Transportation

Shelley Kofler / Texas Public Radio

As San Antonio prepares to add more than 1.6 million new residents it holds the distinction of being the largest city in the country without a rail system to move them. 

This week Texas Public Radio’s Growing Pains Project is looking at options in a series of stories we’re calling, “Stuck Behind the Wheel.”

Joey Palacios / Texas Public Radio

Here are a few facts guaranteed to get your attention:  

The San Antonio area adds 146 new residents every day, and they’re bringing their cars.

A 50 minute drive today is expected to take 91 minutes in 2040.  

By then, 39 percent of our roadways will be severely congested all day long.

This week Texas Public Radio’s “Growing Pains” project takes a look at options for getting ahead of the traffic jam,  with a series of reports, “Stuck Behind The Wheel.” We start by looking at how San Antonio’s primary form of mass transit could be part of the solution.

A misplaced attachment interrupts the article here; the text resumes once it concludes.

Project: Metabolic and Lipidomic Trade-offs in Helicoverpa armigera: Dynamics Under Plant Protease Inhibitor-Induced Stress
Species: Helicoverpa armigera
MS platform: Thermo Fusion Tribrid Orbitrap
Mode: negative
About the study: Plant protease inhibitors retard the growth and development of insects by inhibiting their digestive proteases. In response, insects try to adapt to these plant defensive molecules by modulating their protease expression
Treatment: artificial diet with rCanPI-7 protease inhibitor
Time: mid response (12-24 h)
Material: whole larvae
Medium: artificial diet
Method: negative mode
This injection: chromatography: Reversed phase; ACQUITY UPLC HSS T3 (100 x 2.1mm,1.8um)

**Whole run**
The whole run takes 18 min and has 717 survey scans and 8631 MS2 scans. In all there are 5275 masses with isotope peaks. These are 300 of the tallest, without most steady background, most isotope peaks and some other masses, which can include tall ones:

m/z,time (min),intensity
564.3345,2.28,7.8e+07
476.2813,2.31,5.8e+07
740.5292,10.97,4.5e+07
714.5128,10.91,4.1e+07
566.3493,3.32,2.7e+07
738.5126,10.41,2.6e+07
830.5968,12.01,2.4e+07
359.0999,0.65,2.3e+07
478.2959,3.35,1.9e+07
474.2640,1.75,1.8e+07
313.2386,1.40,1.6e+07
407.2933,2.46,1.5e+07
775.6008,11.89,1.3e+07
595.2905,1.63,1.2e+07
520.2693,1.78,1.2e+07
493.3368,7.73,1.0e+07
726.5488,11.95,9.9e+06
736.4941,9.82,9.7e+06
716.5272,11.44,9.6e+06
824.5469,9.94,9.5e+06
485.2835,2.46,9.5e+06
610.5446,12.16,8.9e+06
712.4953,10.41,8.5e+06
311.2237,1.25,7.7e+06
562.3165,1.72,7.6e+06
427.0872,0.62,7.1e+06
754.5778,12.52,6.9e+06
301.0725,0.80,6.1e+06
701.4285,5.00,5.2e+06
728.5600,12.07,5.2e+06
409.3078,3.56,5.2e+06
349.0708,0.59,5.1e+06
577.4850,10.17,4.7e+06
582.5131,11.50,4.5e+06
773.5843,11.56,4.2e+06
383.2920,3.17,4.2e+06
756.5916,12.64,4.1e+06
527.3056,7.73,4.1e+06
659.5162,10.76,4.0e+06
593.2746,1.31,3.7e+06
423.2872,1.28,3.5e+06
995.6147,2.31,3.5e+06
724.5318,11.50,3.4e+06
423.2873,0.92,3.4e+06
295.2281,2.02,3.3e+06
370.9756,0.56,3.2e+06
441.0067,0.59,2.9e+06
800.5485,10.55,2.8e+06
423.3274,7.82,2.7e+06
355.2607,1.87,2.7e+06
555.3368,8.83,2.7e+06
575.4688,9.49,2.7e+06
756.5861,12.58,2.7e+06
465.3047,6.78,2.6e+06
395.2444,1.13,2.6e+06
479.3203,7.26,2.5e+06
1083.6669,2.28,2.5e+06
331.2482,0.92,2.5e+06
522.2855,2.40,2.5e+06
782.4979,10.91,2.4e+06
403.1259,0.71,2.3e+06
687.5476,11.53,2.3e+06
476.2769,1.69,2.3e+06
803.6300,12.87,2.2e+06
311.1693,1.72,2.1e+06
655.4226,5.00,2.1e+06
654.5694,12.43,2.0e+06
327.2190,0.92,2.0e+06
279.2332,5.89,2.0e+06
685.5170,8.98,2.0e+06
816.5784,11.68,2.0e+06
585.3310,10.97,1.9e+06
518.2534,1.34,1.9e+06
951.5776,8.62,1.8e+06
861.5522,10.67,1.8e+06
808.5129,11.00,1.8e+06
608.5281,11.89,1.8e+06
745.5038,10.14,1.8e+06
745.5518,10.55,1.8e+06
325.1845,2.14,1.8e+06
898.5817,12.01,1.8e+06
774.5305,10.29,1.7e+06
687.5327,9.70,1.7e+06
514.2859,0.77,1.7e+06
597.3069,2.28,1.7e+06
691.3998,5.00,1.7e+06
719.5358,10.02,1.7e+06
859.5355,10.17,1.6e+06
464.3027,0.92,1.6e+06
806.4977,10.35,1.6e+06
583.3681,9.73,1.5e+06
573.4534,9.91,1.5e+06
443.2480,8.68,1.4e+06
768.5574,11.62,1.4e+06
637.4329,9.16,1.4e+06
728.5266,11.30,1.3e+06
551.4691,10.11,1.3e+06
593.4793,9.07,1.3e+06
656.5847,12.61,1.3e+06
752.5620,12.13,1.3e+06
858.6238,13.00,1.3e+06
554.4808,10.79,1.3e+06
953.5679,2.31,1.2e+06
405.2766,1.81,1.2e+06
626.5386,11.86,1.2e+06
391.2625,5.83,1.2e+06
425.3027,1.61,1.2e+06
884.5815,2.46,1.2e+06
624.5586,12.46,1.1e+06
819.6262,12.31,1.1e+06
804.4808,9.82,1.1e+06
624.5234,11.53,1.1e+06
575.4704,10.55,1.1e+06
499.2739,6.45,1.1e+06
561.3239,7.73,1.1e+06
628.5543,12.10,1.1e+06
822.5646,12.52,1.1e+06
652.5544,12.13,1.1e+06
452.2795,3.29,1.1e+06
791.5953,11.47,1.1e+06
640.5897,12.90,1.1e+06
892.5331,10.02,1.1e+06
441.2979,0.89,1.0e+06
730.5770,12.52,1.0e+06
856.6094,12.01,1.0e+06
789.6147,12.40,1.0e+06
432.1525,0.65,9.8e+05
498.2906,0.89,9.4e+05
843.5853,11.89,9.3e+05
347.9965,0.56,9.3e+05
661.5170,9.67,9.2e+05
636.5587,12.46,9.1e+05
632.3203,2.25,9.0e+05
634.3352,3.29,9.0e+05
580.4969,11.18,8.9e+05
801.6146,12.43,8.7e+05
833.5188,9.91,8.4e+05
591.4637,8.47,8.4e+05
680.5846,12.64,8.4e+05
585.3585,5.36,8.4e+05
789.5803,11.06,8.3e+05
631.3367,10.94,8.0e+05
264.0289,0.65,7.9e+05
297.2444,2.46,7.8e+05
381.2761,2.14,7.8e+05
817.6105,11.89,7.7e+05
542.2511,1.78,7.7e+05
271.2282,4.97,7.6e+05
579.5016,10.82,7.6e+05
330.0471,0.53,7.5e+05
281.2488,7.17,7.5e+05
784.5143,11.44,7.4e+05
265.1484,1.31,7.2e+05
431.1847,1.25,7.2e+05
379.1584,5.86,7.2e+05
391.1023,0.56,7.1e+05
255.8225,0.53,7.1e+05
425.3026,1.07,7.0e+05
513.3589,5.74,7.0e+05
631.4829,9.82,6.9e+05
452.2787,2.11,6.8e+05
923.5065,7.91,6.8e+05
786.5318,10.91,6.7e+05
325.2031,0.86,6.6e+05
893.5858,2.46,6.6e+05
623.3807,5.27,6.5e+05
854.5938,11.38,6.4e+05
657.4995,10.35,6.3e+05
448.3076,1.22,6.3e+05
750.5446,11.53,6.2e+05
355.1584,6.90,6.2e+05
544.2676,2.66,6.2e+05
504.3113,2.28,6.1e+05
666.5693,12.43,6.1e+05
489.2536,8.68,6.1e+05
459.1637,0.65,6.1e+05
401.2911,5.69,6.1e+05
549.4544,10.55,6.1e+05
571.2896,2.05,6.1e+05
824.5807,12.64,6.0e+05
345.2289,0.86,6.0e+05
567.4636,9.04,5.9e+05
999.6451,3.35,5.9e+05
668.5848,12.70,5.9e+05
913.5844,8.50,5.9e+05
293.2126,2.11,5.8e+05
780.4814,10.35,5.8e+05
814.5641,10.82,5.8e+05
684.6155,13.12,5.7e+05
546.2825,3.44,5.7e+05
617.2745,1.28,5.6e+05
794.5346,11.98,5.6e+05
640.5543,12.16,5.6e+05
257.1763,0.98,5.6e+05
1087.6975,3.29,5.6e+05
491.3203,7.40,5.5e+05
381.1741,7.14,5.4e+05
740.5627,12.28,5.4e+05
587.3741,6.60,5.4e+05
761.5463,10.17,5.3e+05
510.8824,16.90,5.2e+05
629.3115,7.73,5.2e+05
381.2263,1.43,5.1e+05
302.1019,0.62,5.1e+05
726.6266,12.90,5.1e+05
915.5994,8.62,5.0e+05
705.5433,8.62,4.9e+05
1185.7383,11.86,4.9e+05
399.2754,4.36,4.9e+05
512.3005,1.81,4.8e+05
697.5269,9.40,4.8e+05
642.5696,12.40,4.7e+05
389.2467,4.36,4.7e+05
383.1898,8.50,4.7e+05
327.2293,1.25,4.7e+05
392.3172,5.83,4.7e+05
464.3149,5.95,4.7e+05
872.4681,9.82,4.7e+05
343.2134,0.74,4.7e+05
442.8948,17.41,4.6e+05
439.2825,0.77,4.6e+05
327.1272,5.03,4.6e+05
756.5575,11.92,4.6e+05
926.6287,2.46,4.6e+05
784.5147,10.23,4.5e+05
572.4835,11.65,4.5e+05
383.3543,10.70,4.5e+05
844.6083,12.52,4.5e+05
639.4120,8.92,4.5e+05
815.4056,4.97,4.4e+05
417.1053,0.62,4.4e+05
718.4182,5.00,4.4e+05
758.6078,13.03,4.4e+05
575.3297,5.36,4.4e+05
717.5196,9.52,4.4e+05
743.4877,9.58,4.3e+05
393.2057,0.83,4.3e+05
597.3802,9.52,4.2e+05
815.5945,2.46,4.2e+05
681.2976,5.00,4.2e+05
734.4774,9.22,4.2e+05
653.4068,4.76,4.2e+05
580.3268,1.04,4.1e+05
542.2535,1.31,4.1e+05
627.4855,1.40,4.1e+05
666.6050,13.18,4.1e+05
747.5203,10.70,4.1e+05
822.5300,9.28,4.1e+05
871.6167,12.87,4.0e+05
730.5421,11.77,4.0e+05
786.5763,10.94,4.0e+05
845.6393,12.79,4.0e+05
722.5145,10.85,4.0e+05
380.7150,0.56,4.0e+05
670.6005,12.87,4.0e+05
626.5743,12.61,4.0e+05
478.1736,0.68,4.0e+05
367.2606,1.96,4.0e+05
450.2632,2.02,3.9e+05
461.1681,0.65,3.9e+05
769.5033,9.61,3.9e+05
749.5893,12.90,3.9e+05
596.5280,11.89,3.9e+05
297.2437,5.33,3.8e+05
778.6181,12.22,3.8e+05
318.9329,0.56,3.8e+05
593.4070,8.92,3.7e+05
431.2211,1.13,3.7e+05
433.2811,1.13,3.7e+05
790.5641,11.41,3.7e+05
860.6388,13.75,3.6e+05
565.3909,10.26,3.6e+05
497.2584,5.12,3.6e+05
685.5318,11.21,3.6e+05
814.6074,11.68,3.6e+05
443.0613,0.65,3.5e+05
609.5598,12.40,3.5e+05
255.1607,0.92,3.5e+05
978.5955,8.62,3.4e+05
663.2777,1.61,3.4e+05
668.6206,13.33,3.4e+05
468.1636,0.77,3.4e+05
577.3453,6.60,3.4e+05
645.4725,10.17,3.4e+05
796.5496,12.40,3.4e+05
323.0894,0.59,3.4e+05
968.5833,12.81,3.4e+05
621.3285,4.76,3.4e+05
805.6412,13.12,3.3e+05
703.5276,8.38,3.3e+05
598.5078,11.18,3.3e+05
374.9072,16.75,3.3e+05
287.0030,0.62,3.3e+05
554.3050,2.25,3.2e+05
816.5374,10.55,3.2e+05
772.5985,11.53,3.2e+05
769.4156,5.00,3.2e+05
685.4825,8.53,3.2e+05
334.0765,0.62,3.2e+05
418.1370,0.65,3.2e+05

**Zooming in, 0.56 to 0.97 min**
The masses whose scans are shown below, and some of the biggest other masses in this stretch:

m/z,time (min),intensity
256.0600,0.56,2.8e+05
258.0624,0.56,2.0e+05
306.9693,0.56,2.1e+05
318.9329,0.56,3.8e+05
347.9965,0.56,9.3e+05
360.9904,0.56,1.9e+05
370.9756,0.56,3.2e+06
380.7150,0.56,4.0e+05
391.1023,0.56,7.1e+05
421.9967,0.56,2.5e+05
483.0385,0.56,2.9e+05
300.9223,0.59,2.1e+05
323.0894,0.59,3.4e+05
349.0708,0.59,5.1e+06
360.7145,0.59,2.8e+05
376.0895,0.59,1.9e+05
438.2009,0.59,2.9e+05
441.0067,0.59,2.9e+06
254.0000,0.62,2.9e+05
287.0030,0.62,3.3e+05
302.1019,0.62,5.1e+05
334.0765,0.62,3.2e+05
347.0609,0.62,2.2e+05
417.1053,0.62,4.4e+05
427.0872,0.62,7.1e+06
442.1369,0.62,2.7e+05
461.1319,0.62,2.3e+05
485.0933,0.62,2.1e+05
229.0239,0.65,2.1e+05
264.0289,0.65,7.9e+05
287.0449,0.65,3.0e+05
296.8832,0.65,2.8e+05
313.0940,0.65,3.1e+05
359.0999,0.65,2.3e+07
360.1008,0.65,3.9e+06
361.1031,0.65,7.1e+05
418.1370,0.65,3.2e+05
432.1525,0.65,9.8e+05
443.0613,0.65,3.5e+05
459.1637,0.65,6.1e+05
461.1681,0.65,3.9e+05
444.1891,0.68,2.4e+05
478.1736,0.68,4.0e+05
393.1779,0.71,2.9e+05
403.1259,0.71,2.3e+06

When the Texas Highway Department was established in Texas in 1917 there were only about 200-thousand cars in Texas.

And those drivers only had fewer than a thousand miles of paved roads in the entire state.

Today the Texas Department of Transportation, TxDot, is responsible for more than 80,000 miles of state paved roads that accommodate more than 25 million vehicles.

A speeding bullet may be coming to San Antonio that will be able to transport you to Austin in 15 minutes. Transonic Transportation is working on the Hyperloop, a capsule like car that will run 600 mph, and only cost $10 to ride.

The Hyperloop is still ten years away. Cars like it are being planned in multiple cities, but none exist yet anywhere in the world. Josh Manriquez is the CEO of Transonic Transportation, a San Antonio-based company.

Sixty years ago today, President Dwight D. Eisenhower signed the Federal Highway Act of 1956. It marked the birth of the interstate highway system, now a 47,000-mile network designed to ease crowded, crumbling roads in post-war America.

At the time, it was sold as one of the most ambitious public works projects ever, but six decades later, many interstates are overcrowded and under maintained. Here & Now‘s Jeremy Hobson speaks with William Wilkins of The Road Information Program.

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